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US Naval Bases May Sink as Rising Seas Swallow Pacific Islands - Study

© AP Photo / Ronen ZilbermanAn aerial view of the 2.5 square mile Midway Atoll is shown June 5, 2002 file photo.
An aerial view of the 2.5 square mile Midway Atoll is shown June 5, 2002 file photo. - Sputnik International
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It's not news that sea levels are going up as a result of global warming. What is really worrying, however, is that the rate at which they're rising is actually accelerating.

The ocean’s steady advance onto land threatens to inundate some island nations and US military bases in the equatorial Pacific Ocean, according to a research paper published on Wednesday, Science Alert reported.

The study, conducted by an international team of scientists and partly funded by the Pentagon, focused on the atoll island of Roi-Namur to learn about the vulnerability of the island, which is home to a US military base which supports some 1,250 American military personnel, civilians and contractors.

This Sept 14, 1999 file photo shows Fort Lauderdale, Fla., residents Rafael Verga, left, and Joel Vasconcelos, right, holding on as waves hit the jetty at Haulover Beach in Miami Beach, Fla., as Hurricane Floyd moves toward South Florida. Sea levels rising because of global warming, along with increased storminess as the climate changes, will expose tens of millions of people in the world's port cities to coastal flooding, says a report by the Organization for Economic Cooperation and Development. - Sputnik International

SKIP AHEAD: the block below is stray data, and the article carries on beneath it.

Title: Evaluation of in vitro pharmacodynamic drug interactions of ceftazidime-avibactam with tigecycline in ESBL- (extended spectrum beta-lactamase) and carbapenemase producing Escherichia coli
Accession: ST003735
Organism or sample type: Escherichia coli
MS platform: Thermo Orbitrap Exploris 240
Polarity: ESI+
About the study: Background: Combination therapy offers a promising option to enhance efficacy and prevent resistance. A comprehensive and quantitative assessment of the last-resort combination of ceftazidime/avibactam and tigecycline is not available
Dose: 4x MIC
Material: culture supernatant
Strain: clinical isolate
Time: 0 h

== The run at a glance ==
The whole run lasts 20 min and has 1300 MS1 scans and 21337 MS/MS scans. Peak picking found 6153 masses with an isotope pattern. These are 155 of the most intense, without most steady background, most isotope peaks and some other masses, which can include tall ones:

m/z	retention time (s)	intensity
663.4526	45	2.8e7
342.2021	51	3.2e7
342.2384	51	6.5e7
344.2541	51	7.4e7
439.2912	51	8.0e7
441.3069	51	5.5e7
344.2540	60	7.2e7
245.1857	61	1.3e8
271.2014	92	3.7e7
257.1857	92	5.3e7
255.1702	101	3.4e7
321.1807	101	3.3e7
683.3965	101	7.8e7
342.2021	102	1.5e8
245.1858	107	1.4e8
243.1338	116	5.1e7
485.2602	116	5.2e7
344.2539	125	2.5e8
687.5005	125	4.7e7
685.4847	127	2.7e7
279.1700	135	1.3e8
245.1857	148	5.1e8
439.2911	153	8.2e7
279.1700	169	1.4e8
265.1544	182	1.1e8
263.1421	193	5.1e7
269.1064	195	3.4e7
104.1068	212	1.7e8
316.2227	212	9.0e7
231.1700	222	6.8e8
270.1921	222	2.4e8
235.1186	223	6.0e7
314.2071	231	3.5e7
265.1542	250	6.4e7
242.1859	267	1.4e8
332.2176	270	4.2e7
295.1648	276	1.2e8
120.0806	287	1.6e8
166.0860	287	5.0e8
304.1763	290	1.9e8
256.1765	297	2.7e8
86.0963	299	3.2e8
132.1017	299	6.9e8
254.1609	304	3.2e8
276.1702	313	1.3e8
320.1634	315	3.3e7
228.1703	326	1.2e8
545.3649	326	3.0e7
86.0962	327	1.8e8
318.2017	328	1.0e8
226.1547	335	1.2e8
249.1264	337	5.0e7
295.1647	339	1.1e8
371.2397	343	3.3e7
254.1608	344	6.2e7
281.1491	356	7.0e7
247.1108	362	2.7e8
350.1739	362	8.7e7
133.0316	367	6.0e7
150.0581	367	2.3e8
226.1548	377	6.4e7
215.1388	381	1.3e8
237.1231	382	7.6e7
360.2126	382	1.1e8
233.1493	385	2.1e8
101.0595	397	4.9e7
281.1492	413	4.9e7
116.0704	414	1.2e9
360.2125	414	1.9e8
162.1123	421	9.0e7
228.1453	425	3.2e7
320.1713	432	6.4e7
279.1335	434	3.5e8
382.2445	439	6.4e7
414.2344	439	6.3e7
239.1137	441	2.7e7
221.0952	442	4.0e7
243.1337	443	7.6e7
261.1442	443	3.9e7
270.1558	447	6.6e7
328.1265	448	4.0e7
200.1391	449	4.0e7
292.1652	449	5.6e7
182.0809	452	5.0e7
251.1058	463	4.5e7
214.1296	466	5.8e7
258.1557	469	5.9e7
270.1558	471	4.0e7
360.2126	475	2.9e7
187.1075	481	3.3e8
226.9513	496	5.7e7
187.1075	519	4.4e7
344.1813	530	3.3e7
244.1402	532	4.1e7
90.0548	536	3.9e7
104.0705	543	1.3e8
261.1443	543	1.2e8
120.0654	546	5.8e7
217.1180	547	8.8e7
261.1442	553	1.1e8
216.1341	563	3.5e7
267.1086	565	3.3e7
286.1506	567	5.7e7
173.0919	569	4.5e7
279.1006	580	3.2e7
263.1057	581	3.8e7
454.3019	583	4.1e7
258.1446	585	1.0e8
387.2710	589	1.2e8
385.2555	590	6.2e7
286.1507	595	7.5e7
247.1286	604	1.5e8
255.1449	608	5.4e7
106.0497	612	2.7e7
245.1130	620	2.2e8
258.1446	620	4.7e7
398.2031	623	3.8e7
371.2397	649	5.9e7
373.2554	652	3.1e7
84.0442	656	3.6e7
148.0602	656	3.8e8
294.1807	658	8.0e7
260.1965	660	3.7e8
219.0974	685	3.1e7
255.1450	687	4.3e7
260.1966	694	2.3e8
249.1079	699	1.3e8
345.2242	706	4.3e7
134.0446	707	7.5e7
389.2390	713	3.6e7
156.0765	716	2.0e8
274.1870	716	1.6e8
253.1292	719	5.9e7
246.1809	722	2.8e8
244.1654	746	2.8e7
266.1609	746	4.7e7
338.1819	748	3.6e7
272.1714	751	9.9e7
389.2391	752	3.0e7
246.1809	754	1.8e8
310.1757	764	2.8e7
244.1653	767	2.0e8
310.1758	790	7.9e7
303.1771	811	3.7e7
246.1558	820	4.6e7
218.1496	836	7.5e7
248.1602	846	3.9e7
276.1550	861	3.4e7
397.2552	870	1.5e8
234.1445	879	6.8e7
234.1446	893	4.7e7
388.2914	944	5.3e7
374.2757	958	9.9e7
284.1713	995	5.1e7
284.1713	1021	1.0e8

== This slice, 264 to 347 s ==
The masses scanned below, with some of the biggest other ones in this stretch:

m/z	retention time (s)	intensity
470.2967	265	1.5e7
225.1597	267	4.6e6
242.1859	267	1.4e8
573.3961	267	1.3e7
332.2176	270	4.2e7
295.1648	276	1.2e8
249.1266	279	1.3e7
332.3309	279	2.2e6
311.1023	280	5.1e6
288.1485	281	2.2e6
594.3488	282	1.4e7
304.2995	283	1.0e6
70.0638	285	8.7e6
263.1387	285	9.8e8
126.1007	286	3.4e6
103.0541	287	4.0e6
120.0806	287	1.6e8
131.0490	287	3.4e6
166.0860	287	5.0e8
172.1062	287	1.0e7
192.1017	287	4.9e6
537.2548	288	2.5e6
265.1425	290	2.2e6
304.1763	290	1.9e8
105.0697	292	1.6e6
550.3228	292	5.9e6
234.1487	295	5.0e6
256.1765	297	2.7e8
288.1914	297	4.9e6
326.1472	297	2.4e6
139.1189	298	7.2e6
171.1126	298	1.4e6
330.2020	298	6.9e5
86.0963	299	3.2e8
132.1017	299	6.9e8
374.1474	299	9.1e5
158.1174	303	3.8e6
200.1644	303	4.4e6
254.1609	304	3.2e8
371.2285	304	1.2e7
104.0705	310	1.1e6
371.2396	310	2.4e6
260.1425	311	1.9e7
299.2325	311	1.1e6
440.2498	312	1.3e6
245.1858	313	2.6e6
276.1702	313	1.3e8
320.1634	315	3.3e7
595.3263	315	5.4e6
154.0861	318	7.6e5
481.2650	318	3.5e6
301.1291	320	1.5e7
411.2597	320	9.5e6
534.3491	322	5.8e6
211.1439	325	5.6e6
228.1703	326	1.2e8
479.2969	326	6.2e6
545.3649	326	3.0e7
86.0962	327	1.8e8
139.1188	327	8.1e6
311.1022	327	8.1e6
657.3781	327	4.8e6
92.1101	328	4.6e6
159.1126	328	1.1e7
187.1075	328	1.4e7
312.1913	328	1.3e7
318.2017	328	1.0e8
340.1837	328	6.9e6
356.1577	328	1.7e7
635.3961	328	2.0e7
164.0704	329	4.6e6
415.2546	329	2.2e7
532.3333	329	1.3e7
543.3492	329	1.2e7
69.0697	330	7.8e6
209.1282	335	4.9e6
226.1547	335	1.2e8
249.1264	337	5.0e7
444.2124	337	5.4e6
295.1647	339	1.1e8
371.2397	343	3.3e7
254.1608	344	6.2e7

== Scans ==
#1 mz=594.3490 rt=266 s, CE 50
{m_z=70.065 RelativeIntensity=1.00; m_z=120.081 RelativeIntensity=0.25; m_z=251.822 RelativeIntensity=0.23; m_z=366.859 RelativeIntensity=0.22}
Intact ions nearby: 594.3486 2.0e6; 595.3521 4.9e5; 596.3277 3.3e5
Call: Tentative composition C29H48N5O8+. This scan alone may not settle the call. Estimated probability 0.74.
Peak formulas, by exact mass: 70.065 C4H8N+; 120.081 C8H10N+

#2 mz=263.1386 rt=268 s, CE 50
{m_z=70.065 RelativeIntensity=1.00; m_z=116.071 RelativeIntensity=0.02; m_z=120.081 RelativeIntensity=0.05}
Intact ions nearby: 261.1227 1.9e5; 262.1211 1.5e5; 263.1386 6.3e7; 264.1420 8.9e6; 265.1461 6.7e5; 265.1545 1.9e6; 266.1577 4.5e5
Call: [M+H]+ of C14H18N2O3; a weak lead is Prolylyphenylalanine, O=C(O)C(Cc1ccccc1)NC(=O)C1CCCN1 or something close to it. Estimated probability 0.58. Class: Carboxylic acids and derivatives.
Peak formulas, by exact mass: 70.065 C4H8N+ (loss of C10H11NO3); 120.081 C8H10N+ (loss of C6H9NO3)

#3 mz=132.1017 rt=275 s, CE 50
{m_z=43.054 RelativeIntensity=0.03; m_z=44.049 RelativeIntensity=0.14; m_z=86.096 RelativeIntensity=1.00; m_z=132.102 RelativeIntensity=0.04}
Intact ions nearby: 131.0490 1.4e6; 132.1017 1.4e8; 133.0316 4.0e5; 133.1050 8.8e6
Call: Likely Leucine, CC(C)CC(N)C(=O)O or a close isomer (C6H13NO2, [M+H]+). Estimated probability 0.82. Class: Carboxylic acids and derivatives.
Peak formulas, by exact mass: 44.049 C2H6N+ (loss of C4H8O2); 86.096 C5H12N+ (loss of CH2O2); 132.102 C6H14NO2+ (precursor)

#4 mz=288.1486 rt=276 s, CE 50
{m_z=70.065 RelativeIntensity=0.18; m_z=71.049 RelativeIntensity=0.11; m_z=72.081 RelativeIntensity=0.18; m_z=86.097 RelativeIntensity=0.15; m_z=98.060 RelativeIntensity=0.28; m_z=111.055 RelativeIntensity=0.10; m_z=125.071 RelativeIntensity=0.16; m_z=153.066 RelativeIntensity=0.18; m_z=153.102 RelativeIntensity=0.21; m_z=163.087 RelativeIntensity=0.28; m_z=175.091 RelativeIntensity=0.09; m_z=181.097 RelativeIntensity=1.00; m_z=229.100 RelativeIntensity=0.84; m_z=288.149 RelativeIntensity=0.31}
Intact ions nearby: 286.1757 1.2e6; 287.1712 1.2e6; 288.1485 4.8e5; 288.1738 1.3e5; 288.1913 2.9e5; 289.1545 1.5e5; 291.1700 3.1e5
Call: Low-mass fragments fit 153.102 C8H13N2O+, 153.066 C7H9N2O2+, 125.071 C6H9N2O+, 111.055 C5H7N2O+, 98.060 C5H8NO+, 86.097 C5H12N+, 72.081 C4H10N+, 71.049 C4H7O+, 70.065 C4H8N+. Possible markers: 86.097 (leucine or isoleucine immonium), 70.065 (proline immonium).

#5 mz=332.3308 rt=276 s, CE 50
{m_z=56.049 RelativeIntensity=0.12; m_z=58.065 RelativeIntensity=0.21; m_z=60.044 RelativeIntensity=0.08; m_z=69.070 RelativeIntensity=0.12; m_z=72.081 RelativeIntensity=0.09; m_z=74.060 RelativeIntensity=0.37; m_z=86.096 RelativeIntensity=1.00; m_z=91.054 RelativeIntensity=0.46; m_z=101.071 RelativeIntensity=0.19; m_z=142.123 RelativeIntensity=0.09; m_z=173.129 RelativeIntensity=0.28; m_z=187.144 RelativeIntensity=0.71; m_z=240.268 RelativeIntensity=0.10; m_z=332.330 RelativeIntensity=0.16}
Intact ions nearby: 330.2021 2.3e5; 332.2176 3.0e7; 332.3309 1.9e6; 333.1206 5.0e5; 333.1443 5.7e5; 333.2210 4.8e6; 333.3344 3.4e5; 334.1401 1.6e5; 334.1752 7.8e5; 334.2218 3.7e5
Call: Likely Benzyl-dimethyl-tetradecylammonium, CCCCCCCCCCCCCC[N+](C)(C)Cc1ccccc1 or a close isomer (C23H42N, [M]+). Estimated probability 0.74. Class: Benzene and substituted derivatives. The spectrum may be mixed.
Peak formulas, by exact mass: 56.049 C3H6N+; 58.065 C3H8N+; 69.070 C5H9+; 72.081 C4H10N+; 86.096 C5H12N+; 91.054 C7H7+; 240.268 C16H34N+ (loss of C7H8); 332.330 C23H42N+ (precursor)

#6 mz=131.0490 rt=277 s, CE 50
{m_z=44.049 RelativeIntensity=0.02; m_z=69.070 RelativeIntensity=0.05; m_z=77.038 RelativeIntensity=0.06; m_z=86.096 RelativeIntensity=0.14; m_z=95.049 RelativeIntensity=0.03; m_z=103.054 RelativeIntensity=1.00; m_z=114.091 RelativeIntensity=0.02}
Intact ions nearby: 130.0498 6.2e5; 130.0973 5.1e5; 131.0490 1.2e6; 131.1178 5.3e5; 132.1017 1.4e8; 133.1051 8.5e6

‘A Serious Threat’: Sea Levels Rising Three Times Faster Than in 1992
The Roi-Namur base is part of the massive Ronald Reagan Ballistic Missile Defense Test Site, which radar systems keep an eye on space objects entering the Earth’s atmosphere, including ballistic missiles.

While seas are currently rising by 3.2 millimeters per year are and are expected to rise even more rapidly in years ahead, the low-lying Roi-Namur Island, which is just six feet above the present sea level, has a good chance of avoiding total inundation this century.

However, specialists are concerned about an increasing ability of large waves to spill over the island and sink into its groundwater.

The research suggests that saltwater contamination of the island's aquifers would probably occur after just 40 centimeters (about 15 inches) of sea level rise.

Researchers believe that the critical moment for a high warming scenario will be when inundations caused by tropical typhoons could make the island's groundwater undrinkable. This would necessitate the relocation of local residents and the US military personnel.

Expensive equipment, such as the $1 billion Space Fence radar installation, currently under construction to keep an eye on space junk in an effort to keep orbiting satellites and astronauts safe, could be seriously damaged.

READ MORE: USGS: Rising Sea Levels to Wreck Most of Southern California's Beaches by 2100

According to Hilde Heine, a Marshall Islands president,  there is no ignoring the effects climate change already is having  and the local government is doing what it can to protect its vulnerable shorelines, building new sea walls.

Another critical issue for the island is the deteriorating state of the surrounding coral reefs, from which they are constituted. Reefs break waves, which help prevent over-washing events and being weakened by acidifying ocean water.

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